I went to the world's largest bratfest today. For those of you not from the Upper Midwest, that's "brat" as in "German sausage," not "brat" as in "annoying, arrogant or spoiled child." Perhaps I will post pictures tomorrow. Right now, I should go to bed.

Saturday, May 26, 2007

Stuffed nose?

Check this out.

Wednesday evening

Despite what the date stamp on this entry says, today is Wednesday, and right now it’s 9:20 p.m. Central Time. Which means I should go to bed soon. My Internet connection isn’t working right now – well, not my Internet connection, per se, but rather the one on which I most often rely – and so I must write this off-line and post it later.

The second day at the job went well. My new boss has such confidence in me, it kind of worries me. Not that she shouldn’t have confidence. I am a solid researcher, a decent writer and a persnickety editor. But I am more used to supervisors who compliment me after I’ve completed my work, and then usually in a rushed, “by the way, good job” sort of way, lest their praise be mistaken for soft-heartedness. I guess the experience at my last job makes me prone to thinking that when people are nice to me in the workplace, they are just trying to butter me up so that when they ask me to do something unethical later, I might fall for doing it. Or that they are trying to assuage their guilt over their decision to lay me off. One or the other. But I have a sense that my new boss may, in fact, be a genuinely kind person. Perhaps I really am back in the Midwest.

I rode my bike to work today. It was 7.8 miles both ways, even though I took slightly different routes. The bike ride to work was 40 minutes, only 10 minutes longer than driving to work during rush hour, and much more pleasant. I kept an 80+ rpm pace pretty much the whole way, and I think I was generally going about 15 miles per hour, but those traffic lights slow a person down. There are showers at the office. The bike ride home is a bit shorter because it is more downhill, and comes out to about the same length as the drive home. Sweet, indeed.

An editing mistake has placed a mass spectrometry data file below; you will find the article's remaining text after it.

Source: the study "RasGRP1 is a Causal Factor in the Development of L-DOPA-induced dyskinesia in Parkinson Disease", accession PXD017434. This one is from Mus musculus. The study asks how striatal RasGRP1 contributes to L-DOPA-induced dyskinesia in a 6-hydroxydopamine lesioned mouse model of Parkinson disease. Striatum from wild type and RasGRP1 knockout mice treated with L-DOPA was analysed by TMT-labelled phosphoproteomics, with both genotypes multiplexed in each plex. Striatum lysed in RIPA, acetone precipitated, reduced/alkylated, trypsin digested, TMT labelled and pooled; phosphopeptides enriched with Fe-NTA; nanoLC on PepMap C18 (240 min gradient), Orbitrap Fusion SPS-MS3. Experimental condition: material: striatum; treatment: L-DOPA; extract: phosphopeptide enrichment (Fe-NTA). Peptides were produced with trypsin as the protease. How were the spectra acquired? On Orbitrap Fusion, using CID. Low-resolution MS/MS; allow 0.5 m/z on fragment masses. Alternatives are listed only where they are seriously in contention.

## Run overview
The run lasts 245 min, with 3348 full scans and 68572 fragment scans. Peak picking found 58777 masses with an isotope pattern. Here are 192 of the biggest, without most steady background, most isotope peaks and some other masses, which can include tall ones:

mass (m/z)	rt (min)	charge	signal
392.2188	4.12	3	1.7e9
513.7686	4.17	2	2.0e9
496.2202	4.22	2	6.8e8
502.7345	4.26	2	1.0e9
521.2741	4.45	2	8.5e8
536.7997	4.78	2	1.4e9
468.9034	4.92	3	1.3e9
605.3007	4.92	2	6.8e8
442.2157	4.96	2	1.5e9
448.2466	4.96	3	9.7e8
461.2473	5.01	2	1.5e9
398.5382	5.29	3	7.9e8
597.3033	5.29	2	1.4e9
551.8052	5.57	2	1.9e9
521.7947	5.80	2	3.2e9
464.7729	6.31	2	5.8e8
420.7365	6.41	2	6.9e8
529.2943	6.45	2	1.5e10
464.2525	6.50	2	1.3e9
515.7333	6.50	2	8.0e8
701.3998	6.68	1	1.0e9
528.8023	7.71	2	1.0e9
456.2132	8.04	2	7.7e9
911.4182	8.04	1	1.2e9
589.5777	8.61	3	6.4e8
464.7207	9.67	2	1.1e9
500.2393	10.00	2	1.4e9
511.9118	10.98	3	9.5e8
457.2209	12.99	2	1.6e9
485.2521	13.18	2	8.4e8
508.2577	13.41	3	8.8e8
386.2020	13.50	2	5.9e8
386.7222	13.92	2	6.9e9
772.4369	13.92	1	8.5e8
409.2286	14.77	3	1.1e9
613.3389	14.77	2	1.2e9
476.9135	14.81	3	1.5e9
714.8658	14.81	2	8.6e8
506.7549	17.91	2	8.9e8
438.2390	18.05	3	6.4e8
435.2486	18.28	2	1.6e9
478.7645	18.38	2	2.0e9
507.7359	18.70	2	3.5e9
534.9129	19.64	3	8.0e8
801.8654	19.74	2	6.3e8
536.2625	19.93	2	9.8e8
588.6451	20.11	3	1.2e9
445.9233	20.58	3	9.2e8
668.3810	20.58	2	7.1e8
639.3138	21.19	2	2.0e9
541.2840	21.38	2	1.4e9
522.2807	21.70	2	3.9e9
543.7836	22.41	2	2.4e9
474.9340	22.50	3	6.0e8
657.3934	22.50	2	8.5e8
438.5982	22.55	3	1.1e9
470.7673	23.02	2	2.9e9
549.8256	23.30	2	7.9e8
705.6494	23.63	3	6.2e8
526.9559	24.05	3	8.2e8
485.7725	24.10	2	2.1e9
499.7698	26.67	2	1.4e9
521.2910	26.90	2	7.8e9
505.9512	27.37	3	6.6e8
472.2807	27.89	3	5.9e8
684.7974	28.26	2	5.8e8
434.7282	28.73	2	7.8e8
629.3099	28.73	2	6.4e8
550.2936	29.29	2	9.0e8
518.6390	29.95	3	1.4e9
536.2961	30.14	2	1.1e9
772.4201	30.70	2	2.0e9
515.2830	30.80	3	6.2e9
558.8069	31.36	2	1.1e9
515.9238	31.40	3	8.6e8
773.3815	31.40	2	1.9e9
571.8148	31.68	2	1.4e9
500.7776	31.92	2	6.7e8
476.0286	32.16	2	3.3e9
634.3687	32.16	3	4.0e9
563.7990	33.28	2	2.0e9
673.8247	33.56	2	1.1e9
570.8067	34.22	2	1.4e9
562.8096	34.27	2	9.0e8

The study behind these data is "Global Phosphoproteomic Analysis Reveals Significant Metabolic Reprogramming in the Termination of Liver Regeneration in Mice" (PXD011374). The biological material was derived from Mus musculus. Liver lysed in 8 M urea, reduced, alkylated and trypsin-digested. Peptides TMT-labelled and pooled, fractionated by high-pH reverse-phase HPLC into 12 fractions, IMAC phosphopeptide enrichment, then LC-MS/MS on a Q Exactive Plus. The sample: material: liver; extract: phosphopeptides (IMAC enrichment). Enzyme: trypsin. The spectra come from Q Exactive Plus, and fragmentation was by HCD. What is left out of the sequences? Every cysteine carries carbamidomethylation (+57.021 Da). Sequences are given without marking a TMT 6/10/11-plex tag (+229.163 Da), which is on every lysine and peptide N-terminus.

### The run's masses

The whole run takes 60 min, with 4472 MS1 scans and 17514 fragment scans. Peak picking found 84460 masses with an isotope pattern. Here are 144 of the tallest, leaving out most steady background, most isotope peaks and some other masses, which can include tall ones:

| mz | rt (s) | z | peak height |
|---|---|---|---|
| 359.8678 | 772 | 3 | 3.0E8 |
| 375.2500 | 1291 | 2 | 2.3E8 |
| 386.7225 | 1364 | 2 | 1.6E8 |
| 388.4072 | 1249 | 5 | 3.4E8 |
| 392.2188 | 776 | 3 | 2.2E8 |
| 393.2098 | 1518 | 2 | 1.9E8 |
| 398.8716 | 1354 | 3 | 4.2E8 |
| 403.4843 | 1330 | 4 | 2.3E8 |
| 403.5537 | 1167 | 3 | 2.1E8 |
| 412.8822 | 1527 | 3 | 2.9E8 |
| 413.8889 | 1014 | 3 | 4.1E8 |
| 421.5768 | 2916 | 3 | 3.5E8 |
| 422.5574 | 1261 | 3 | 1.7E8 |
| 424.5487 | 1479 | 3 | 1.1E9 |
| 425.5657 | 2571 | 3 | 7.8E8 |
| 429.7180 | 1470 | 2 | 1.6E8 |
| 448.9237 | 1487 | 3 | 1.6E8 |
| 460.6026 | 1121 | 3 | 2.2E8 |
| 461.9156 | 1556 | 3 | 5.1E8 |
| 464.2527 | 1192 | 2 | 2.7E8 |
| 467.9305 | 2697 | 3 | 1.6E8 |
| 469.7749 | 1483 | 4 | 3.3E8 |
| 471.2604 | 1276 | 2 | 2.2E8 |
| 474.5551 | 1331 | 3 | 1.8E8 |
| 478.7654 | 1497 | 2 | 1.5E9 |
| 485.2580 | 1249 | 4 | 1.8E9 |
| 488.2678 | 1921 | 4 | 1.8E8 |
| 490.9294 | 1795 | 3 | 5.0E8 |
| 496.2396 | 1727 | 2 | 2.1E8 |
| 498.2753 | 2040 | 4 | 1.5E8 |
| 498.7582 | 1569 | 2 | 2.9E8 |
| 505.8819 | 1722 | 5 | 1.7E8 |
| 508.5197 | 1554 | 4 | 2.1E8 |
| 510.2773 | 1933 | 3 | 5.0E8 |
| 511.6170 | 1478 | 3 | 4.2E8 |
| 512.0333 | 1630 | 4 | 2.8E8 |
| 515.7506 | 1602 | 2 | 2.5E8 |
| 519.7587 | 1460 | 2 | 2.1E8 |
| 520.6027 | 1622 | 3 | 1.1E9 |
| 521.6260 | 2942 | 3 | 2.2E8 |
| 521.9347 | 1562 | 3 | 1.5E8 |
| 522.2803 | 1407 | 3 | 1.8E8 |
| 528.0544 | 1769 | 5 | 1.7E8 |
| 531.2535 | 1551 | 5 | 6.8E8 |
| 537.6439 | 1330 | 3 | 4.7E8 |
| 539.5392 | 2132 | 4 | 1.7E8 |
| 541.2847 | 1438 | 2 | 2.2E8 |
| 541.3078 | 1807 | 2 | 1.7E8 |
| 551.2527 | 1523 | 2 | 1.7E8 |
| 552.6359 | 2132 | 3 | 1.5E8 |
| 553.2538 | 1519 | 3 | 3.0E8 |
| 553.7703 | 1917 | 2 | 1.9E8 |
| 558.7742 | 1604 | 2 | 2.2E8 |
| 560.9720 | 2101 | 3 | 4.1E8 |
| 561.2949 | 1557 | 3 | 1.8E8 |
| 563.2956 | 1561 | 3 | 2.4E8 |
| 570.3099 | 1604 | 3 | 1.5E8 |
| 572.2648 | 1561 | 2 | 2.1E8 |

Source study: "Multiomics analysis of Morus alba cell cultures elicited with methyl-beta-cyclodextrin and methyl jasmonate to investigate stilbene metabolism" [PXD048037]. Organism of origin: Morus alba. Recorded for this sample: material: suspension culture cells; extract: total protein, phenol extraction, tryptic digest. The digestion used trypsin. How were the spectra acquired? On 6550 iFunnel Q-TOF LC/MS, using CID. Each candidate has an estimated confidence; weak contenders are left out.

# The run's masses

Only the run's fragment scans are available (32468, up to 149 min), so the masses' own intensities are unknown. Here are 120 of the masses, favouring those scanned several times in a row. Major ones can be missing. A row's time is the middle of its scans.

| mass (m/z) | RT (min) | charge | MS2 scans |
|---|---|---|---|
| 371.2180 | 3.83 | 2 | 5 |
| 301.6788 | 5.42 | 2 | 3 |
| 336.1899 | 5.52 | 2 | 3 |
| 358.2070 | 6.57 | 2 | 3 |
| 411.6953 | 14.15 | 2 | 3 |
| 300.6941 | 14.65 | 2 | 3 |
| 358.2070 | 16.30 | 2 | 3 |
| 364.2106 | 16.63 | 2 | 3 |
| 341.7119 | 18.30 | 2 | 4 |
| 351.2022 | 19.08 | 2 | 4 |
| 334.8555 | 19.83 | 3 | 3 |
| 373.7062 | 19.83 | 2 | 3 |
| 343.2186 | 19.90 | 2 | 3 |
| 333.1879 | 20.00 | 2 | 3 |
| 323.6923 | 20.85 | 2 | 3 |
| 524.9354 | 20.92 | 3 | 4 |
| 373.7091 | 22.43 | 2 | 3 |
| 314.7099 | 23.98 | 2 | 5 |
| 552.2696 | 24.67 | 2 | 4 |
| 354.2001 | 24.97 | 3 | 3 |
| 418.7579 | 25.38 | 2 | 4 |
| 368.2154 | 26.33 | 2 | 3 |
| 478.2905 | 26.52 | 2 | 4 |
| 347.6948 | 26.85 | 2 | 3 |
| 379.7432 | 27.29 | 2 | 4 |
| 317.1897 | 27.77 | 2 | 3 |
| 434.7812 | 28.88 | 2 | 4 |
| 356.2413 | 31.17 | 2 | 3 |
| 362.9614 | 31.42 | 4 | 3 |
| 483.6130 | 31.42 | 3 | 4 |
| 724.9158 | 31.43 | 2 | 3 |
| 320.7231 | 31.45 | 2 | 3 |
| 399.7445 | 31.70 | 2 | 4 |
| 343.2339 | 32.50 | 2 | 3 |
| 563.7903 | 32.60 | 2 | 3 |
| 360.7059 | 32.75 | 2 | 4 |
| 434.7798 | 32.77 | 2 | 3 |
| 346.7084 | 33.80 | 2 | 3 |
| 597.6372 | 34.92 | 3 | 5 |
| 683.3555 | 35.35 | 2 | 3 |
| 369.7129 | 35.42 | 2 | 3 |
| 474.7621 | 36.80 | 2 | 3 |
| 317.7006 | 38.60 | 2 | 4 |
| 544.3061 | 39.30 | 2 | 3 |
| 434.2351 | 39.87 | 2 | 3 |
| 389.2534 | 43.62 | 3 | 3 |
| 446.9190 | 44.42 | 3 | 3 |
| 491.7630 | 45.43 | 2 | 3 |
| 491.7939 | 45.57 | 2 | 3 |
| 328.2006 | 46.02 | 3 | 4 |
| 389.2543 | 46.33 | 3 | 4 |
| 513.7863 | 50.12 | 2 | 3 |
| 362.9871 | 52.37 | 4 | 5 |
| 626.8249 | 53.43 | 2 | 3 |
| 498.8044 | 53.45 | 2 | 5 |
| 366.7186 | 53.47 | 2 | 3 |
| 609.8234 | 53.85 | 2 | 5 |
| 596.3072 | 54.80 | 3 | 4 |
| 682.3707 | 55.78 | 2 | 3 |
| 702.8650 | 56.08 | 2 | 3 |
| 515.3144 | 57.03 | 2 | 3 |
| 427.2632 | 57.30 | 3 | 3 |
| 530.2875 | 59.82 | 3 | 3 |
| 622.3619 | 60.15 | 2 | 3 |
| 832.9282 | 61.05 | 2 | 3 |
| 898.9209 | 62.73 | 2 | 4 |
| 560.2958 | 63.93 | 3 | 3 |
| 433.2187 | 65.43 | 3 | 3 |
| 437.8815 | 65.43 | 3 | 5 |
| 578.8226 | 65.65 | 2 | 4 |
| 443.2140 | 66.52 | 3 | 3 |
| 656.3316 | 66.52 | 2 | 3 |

Tuesday, May 22, 2007

I've got a job, i've got a job, I've got a real job ...

My stomach troubles returned again yesterday. When I have them, I feel like there is a balloon inflating inside my stomach. It makes eating undesirable. I wonder if this is what it feels like to have a gastric bypass.

There are many things that could have caused it -- the weather, fate, distress over recent Supreme Court decisions - but the most likely culprit is the amount of aspirin I consumed over the weekend. If I were a Christian Scientist, I might even call it an ungodly amount. That, or the large plate of rice noodles with broccoli I scarfed down at my friend David's.

All of this occurred before 6 pm, when I received a call offering employment and a request to report first thing Tuesday morning (yes, today). "That would be wonderful," I said, but my stomach felt no hungrier.

I will have to get used to being in an office again. Three weeks of unemployment have spoiled me -- even if I was complaining of ennui just yesterday morning to my lovely friend Clare. But I think I can get used to it. There are some improvements over my last job, including a window and a door. The salary is not as high as at the last place, and the desk chair needs to be replaced, but there is a lot to say for a window and a door and a wall on which to hang the framed artwork of 3-year-old friends.